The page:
I crashed my Mavic drone in Iceland, but…

Video shot with DJI Mavic Pro done during first 2 days of March 2017 Iceland photo tour, before I lost it on the third day.

As a travel photographer and photo tour leader, I led photo tours around the world every year. Among the destinations, Iceland is one of my favorite places to shoot. It’s unique natural beauty and variety of photographic interests really make it paradise for photographers. I have been shooting there couple of times in past years. during every trip, I always look for new perspectives, new tools and ideas to explore the photo opportunities there.

This March, I led a photo tour there with a new tool: DJI Mavic Pro camera drone. Although have played flight simulation on computer when I was young, I’m an absolute rookie to fly the drone, taking videos and photos on location.

The drone enables me to capture the same sites with a entirely new perspective. However, all previous iterations of drones are just too heavy and bulky to travel with. This is totally changed when DJI Mavic Pro hits the market late last year. It’s extremely compact, easy to pack and move around, with a high quality camera that shoots 4K video and 12MP still photos. It’s a dream coming true to me.

However, It took me 2 months to get the drone after placing the order. The Iceland trip is imminent, it doesn’t leave much time for me to practice the flying at home. I literally shot my first drone videos and photos in Iceland. It’s a blessing, but also a curse. Eventually I paid a hefty price for being a bold rookie: I crashed and lost the drone inside a canyon in Iceland)-: Here are some lessons I learned and would like to share with you, hopefully you won’t make the same mistakes.

  • If you’re a beginner, it’s good idea to insure your drone.

There are 2 kinds of people flying drones: those who have lost the drone(s) and those who are about to. It’s a very good idea to insure your newly bought drone if you’re a beginner. Companies like State Farm offer such insurance. For about $60/year, it covers loss, crash, and theft. I think, it’s totally worth the price. Especially, when I look it at rear view mirror, as my uninsured drone is lost forever.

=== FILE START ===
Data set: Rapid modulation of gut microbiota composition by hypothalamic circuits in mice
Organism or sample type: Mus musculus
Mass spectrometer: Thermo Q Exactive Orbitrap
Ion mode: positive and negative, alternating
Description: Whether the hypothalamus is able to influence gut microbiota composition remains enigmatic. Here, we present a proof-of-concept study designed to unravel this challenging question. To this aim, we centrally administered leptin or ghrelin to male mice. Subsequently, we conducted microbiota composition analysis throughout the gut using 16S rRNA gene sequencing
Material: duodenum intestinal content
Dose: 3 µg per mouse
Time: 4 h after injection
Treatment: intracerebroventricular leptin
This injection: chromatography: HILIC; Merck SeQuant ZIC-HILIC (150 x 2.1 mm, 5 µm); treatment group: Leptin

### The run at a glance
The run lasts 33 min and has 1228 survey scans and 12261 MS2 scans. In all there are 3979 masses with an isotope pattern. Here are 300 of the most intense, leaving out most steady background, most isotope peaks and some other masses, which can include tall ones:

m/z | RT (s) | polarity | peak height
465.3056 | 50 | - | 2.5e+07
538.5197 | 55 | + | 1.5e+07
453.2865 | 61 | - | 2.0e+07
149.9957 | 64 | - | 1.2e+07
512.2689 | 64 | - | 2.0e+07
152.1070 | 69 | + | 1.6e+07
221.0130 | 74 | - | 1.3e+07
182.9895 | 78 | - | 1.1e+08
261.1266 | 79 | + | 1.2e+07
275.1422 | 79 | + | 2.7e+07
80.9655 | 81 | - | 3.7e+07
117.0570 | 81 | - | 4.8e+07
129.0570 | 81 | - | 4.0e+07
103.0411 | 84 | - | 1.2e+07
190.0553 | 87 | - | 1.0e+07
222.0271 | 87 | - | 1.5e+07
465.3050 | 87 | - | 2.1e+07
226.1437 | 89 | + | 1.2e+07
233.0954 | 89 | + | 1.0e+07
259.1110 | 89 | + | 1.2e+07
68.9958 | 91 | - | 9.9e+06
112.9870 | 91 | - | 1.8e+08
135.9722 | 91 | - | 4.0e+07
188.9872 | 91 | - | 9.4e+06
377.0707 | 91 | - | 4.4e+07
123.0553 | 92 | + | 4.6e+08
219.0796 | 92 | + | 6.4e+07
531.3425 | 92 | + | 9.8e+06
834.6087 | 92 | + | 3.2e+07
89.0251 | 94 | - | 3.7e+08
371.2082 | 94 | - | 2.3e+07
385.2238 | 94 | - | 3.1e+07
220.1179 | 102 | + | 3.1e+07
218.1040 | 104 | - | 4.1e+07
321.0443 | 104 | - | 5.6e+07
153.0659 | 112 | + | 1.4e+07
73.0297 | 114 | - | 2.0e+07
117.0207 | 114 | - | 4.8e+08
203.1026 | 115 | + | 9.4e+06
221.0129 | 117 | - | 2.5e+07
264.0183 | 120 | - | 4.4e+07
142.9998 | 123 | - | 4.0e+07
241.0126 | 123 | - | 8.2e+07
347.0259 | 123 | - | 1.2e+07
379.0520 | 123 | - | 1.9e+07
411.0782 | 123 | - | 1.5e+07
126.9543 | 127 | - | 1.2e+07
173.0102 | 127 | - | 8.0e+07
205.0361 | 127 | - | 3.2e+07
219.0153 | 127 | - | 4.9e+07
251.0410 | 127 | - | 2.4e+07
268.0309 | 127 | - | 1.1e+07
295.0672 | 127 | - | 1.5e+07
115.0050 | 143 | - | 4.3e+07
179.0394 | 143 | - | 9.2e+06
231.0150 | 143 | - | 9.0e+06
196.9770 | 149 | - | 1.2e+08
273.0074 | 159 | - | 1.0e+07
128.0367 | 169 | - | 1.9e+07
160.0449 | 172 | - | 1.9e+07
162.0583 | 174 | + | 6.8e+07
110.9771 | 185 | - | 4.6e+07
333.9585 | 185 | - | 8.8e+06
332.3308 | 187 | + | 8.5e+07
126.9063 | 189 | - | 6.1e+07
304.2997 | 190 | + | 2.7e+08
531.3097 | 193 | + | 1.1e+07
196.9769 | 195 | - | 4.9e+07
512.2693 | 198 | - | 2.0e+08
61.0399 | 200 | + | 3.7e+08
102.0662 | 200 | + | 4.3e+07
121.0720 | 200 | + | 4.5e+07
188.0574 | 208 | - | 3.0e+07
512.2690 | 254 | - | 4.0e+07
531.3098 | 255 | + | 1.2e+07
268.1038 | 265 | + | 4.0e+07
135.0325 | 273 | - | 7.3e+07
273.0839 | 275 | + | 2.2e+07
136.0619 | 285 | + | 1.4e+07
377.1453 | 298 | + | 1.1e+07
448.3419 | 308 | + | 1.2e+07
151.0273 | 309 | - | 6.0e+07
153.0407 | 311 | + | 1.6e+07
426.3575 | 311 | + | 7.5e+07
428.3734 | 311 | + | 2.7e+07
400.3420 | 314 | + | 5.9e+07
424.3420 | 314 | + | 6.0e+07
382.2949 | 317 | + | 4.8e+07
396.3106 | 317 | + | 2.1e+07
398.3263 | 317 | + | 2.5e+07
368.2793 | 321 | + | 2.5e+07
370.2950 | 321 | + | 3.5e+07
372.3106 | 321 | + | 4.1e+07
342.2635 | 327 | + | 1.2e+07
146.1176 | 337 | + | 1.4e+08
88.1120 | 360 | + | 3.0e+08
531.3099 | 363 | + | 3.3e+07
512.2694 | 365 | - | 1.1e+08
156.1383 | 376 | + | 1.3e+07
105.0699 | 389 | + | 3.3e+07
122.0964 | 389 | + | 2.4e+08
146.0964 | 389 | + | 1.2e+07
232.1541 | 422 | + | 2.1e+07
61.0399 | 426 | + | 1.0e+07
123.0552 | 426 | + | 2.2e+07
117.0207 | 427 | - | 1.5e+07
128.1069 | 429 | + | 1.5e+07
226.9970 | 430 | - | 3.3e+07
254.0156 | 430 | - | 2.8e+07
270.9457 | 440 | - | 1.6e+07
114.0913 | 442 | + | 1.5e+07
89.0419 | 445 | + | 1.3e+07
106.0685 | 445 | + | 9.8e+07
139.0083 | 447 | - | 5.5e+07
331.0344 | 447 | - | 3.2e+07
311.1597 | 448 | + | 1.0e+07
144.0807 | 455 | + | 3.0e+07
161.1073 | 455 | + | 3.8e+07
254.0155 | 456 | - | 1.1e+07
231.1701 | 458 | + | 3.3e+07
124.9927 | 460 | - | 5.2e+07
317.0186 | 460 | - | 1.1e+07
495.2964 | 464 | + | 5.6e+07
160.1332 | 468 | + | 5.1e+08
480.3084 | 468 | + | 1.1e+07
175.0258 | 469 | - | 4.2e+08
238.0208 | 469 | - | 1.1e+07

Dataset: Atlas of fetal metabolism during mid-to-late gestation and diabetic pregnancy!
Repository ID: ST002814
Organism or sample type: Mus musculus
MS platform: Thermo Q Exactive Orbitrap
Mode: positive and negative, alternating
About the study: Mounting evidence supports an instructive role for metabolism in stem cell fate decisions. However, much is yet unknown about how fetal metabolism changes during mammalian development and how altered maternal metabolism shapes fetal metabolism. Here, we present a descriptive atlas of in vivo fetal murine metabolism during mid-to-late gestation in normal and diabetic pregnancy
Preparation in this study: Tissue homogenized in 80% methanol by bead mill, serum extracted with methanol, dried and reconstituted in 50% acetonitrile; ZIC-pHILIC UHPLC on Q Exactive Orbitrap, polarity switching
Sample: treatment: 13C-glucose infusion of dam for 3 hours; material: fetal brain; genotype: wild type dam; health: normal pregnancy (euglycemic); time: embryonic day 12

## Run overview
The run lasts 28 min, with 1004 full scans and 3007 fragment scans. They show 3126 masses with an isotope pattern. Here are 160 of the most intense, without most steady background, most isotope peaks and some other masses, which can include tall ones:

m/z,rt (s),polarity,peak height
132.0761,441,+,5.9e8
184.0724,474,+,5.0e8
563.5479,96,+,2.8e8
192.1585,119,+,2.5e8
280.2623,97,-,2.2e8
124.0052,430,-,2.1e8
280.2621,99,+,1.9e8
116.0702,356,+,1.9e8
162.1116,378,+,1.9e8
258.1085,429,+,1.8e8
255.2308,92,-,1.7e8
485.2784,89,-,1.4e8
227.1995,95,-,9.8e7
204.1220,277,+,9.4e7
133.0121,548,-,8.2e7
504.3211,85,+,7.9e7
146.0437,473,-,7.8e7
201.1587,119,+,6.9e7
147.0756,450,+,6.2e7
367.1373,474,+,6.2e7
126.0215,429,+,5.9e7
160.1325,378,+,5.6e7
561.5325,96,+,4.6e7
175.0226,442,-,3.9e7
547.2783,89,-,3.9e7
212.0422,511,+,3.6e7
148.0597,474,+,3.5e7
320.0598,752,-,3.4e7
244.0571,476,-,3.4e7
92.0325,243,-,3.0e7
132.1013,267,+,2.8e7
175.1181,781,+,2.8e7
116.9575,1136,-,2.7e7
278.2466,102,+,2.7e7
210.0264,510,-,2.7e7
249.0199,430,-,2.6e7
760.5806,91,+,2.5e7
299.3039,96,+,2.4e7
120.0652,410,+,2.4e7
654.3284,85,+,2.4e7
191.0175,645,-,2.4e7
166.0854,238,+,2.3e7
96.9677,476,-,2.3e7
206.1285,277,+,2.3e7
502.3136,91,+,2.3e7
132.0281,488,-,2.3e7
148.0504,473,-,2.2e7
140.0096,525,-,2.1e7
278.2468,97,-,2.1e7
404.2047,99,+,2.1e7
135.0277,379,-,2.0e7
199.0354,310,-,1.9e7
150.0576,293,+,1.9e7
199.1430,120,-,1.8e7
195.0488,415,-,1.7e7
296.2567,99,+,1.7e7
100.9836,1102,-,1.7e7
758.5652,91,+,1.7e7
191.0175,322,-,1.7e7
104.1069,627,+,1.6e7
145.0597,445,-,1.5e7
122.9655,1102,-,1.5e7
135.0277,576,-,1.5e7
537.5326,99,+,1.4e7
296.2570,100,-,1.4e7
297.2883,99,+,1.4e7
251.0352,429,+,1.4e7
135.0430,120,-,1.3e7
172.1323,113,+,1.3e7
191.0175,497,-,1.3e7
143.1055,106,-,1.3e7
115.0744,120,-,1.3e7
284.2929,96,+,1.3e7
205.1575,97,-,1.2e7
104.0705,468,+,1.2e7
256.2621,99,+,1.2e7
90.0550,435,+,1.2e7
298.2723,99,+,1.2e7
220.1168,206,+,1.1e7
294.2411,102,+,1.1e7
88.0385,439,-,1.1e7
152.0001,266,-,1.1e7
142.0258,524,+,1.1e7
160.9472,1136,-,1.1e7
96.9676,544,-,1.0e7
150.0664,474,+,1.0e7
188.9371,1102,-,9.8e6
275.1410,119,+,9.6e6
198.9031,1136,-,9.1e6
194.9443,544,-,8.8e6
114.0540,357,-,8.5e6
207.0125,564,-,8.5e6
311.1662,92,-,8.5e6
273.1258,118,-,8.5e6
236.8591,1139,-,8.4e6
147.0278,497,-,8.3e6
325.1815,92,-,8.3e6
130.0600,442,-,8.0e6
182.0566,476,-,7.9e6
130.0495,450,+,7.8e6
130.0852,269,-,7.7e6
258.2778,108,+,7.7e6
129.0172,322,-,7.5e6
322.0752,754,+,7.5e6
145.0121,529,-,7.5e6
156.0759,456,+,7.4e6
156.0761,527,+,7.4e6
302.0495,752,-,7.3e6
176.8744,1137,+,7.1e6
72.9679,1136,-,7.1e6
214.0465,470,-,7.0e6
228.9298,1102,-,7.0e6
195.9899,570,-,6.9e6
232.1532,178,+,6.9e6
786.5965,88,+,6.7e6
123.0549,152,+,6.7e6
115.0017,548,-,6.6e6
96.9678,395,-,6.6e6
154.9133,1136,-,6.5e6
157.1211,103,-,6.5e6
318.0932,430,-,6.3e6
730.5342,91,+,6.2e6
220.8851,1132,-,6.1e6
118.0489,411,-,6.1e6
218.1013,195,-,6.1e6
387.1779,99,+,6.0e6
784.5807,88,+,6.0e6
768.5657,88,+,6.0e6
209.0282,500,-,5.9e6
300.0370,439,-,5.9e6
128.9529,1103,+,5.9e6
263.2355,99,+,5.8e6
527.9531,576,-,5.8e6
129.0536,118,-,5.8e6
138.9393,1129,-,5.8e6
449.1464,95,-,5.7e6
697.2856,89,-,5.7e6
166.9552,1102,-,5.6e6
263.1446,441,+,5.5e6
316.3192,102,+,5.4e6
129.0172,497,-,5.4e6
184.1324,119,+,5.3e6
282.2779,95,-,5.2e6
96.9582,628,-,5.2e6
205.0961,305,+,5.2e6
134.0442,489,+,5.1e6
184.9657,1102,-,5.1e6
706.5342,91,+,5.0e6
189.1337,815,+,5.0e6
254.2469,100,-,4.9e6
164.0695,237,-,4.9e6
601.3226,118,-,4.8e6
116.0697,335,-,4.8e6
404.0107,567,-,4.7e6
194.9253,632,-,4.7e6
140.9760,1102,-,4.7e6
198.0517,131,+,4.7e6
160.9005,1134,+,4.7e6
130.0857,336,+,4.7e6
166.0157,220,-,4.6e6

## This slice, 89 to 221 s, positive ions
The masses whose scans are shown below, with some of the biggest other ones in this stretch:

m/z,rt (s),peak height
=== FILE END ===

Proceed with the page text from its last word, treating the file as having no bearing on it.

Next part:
• Learn how to set up and operate the drone as much as you can before the first flight.

There are lots of resources online, from which you will find tons of information/tutorials/tips covering all aspects of flying the drone. First, DJI, the manufacturers’ website has good tutorials videos. Second, Youtube is another excellent resources to learn, channels like “Drone Valley” is a fantastic treasure trove.

  • Bring extra batteries and immediately land the drone when battery indicator is below 30%.

One fully charged battery only allows about 20 minutes of flying, that includes take off and landing. You really have to fly conservatively in terms of battery life. Keep you eyes on the battery indicator on the controller. If it falls around 30%, it’s time for the drone to come home. Remember, it takes time and battery to fly back home. If the battery runs out, the drone will be a falling brick!

  • Don’t forget to press the record button.

As a beginner, a few time, I found myself just flying the drone, without videotaping or photographing. The excitement of flying makes me forgetting to press the record button, wasting precious time and battery.

  • Back up your videos and photos after each flight if you can.

DJI Mavic Pro carries a micro SD card onboard, storing all the videos and photos I shot. It’s a good idea to back up the files to your laptop or external hard drive after every flight. Because, if something bad happens to your drone, you still have all the videos and photos shot during previous flights. I learned this lesson hard way: when I crashed and lost my drone in a canyon, the earlier sunrise videos I shot at the beautiful Reynisfjara black sand beach, are also gone forever in the belly of the drone. To me, this is worse than the loss of the drone.

  • Very useful accessories for DJI Mavic Pro

DJI Mavic Pro has very low ground clearance, it’s easy to blow up dust and debris when taking off or landing. This is the perfect accessory to raise the ground clearance for cleaner takeoff and landing.


  • Don’t fly bold and aggressive when you’re still a rookie, otherwise, you will regret for sure.

Finally, a heart felt advice: As a beginner, be humble and cool-headed to fly the drone, never get aggressive and bold to try anything beyond your skill and experience.

After just couple of flights in 2 days, I flew the drone deep into a rocky canyon without straight line of sight. Consequently, the propeller hit the canyon wall. On the screen of the controller, I watched it tumbling down to its death. End of the drone photography for the rest of the trip.

With all above cautions, I’m still passionate about drone photography and videography! With lessons learned, I will continue to do it in next photo tours after my replacement drone arrives. The above video are the edits of 2 days of drone footage before its death on the 3rd day.

William Yu


Instructor of Photographer’s Guide to Travel Photography

Northern lights shot in Iceland.

Northern lights shot in Iceland.

In the ice cave, Iceland

In the ice cave, Iceland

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